Top Picks: Ryuichi Sakamoto’s 'Async,' the Pod Wrangler app, and more
'Loving Vincent' required more than 100 artists to hand-paint frames of film, a masseuse/healer and a billionaire encounter one another unexpectedly in the film 'Beatriz at Dinner,' and more top picks.
Japanese pianist/composer Ryuichi Sakamoto’s music cannot be categorized. To his fans, that is the essence of the man and artist: always questioning, ever evolving. Following a long illness, he has released Async, his first solo album in eight years. It is contemplative, imaginative, and extremely visual – not surprising for the composer of many film scores. The album’s 14 intriguing tracks combine Sakamoto’s deft keyboard touch with natural and man-made sounds – footsteps, wind, hushed conversation – and the result is beautiful and mesmerizing.
Easy listening app
Searching for a simple way to listen to your podcasts? The Pod Wrangler app keeps it easy – just subscribe to your favorite programs and listen. The podcasts are even removed after you’re finished. You can also choose to check out a single episode from a podcast if you’re still deciding whether to commit fully. The Pod Wrangler app is free for iOS.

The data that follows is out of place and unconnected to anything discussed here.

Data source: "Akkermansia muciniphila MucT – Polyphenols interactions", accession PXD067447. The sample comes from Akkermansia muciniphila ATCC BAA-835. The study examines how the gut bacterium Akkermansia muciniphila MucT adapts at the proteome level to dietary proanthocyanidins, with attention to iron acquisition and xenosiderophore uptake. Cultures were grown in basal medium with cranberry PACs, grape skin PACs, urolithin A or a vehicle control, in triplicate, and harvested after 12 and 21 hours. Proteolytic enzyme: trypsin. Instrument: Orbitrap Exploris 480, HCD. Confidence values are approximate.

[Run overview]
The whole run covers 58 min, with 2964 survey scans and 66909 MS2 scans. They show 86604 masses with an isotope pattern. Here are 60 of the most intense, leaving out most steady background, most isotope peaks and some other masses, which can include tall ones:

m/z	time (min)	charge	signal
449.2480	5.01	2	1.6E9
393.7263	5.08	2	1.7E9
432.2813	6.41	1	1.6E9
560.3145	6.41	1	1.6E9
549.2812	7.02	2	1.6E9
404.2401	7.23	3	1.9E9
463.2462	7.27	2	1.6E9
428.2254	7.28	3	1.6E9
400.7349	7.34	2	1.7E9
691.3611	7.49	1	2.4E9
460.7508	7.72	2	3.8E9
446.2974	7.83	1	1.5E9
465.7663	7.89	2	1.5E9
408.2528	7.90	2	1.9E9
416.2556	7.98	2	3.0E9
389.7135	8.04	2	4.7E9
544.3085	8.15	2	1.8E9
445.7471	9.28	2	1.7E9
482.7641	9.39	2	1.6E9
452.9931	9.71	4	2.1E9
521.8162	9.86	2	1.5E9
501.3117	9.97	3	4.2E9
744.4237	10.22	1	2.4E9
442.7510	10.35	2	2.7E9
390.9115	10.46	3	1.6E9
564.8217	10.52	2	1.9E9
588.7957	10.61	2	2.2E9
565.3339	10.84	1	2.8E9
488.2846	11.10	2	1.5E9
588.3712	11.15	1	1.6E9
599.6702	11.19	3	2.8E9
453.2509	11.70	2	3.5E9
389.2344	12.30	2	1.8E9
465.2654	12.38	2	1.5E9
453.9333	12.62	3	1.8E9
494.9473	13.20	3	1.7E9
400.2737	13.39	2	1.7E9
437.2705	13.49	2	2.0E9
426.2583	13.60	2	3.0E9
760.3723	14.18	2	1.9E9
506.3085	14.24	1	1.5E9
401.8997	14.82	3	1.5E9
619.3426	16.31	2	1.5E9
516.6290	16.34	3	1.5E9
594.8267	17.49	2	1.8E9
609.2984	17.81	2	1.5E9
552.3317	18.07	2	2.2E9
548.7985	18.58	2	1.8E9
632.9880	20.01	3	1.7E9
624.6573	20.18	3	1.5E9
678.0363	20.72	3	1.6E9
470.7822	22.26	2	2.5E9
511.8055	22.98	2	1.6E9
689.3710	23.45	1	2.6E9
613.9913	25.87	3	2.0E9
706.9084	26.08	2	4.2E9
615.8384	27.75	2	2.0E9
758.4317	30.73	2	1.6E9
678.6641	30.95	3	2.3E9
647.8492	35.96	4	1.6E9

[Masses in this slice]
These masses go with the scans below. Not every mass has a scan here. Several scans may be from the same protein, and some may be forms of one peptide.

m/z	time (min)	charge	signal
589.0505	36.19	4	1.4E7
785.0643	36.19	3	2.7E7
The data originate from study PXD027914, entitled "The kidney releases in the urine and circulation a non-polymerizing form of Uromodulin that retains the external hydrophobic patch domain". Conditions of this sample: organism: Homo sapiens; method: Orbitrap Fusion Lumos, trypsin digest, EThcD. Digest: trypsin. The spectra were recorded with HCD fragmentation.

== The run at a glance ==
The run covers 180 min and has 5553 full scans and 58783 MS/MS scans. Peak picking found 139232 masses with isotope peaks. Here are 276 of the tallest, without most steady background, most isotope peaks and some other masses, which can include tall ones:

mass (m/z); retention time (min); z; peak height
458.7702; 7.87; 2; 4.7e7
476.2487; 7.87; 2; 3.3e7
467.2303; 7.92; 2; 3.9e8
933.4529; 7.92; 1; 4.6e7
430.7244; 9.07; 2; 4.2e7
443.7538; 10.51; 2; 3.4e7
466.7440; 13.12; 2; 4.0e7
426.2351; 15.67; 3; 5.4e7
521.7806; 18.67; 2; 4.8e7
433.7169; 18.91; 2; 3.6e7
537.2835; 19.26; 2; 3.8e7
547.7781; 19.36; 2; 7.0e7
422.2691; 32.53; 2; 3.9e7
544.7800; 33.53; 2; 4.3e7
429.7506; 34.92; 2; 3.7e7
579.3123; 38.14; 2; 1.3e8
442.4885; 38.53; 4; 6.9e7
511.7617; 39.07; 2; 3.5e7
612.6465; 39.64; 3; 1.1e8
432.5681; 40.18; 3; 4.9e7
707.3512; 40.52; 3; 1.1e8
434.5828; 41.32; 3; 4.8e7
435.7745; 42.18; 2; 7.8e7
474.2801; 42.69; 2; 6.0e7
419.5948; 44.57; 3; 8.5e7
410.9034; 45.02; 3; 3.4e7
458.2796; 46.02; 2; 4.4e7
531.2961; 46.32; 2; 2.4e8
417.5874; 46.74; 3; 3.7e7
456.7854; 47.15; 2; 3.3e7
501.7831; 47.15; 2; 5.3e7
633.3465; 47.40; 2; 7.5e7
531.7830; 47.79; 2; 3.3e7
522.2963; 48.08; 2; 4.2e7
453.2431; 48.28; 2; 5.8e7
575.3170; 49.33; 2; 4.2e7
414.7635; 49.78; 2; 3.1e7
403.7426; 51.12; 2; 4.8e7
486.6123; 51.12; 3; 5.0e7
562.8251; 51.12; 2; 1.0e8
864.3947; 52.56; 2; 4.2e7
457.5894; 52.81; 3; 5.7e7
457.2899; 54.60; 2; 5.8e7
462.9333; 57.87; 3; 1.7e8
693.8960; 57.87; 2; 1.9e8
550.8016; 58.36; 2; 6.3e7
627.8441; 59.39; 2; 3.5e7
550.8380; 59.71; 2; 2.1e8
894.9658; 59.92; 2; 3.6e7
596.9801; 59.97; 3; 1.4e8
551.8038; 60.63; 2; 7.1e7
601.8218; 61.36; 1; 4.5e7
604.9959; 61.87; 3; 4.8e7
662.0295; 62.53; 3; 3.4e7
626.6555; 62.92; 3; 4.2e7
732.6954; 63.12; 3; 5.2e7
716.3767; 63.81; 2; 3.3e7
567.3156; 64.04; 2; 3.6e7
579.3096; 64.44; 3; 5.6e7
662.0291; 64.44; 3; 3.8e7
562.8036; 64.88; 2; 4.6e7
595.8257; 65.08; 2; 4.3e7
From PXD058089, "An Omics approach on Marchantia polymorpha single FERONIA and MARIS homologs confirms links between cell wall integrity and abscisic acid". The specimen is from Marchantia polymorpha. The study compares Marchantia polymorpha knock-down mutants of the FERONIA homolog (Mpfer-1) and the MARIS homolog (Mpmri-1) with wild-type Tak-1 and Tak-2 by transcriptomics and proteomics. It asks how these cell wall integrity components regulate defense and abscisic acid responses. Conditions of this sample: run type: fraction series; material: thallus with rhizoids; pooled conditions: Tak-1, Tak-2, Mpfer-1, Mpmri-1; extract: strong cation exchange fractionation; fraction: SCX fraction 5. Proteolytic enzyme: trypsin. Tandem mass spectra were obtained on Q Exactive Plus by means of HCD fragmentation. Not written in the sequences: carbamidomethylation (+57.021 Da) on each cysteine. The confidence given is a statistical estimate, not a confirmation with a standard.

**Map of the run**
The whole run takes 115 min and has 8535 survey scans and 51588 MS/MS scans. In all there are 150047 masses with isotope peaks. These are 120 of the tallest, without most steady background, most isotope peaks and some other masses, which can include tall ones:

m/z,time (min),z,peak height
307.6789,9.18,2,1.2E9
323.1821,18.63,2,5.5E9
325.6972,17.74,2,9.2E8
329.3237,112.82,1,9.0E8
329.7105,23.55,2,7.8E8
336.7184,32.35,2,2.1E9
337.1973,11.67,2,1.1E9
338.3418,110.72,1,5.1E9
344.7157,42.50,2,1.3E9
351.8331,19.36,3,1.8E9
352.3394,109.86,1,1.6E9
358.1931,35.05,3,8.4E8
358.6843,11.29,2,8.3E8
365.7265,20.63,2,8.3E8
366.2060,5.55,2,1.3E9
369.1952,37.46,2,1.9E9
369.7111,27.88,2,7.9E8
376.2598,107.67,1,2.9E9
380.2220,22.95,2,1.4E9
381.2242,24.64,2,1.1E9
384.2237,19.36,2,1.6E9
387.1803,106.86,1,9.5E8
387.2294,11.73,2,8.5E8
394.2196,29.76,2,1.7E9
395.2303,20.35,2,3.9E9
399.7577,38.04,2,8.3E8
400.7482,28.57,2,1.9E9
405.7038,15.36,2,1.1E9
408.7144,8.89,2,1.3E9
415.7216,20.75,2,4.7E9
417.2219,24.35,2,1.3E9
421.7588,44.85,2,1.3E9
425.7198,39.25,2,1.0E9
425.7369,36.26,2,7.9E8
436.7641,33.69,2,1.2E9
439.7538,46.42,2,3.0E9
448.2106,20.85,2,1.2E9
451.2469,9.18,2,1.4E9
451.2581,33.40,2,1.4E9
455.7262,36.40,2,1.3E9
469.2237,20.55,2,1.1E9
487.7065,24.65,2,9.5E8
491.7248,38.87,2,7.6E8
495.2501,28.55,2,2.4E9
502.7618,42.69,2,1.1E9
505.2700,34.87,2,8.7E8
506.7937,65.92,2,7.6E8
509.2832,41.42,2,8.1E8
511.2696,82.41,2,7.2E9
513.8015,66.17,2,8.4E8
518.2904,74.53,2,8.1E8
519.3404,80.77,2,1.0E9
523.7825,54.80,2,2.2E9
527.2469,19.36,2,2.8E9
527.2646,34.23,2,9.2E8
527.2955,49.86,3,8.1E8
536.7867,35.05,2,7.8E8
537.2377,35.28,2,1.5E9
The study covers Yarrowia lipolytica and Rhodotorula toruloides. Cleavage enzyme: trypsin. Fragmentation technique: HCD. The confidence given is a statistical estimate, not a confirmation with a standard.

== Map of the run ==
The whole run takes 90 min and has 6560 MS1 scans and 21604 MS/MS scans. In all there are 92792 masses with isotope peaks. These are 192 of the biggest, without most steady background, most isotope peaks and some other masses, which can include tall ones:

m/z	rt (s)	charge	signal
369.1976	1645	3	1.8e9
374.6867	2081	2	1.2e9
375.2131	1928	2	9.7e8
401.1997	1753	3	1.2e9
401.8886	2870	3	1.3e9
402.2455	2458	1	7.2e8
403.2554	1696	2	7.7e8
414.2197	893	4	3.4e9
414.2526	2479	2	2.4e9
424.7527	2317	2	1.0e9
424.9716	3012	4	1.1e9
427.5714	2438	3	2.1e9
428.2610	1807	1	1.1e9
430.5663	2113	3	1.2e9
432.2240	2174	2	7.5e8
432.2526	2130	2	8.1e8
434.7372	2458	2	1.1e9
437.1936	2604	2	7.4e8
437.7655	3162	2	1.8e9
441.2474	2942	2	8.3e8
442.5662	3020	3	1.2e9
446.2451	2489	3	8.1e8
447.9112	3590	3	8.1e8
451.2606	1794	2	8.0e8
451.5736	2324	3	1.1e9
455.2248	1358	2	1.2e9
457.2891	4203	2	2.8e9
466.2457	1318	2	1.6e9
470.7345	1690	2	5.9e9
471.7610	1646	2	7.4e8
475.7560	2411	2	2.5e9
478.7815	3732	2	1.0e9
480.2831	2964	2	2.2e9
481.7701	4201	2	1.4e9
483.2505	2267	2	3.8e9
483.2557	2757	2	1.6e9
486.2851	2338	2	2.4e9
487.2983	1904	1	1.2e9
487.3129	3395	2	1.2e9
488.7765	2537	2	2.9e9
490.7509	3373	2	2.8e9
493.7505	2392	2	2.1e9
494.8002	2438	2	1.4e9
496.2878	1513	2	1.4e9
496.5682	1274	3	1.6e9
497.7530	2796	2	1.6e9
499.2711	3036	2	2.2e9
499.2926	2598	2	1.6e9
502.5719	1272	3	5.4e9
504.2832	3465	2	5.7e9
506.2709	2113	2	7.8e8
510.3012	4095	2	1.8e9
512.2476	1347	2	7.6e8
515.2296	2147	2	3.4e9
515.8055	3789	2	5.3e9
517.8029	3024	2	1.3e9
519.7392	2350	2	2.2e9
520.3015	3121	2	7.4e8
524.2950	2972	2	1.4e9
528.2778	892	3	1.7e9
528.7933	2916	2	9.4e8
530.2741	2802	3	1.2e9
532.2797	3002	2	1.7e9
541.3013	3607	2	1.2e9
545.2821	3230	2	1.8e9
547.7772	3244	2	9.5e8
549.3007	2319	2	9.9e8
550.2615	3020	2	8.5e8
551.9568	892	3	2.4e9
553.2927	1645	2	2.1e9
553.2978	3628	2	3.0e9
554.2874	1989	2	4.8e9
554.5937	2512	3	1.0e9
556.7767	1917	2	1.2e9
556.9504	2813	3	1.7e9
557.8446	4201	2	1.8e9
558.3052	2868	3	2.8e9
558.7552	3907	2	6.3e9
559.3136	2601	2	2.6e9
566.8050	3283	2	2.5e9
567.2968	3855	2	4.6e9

The Soulver app could be a good fit for you if you need to do some math on your phone and are looking to keep all your work in front of you at the same time. You can add text alongside the numbers, too, to help you make sense of your calculations. The app is $1.99 for iOS.
Loving Vincent required more than 100 artists to hand-paint frames of film. The film, which is available on DVD and Blu-ray Jan. 16, follows Armand Roulin (Douglas Booth), the son of a postmaster, who has been given the job of delivering the final letter written by Vincent van Gogh to his brother Theo. Armand soon attempts to figure out the circumstances behind the artist’s death. It’s rated PG-13 for mature thematic elements, some violence, sexual material, and smoking.
A masseuse/healer (Salma Hayek) and a billionaire (John Lithgow) encounter one another unexpectedly after they are invited to the same social event in the film Beatriz at Dinner, which is available on DVD and Blu-ray. Monitor film critic Peter Rainer praises Lithgow’s performance, writing, “Lithgow is so good at playing CEO oiliness that you have to smile. He’s the man you love to hate.” The film is rated R for language and a scene of violence.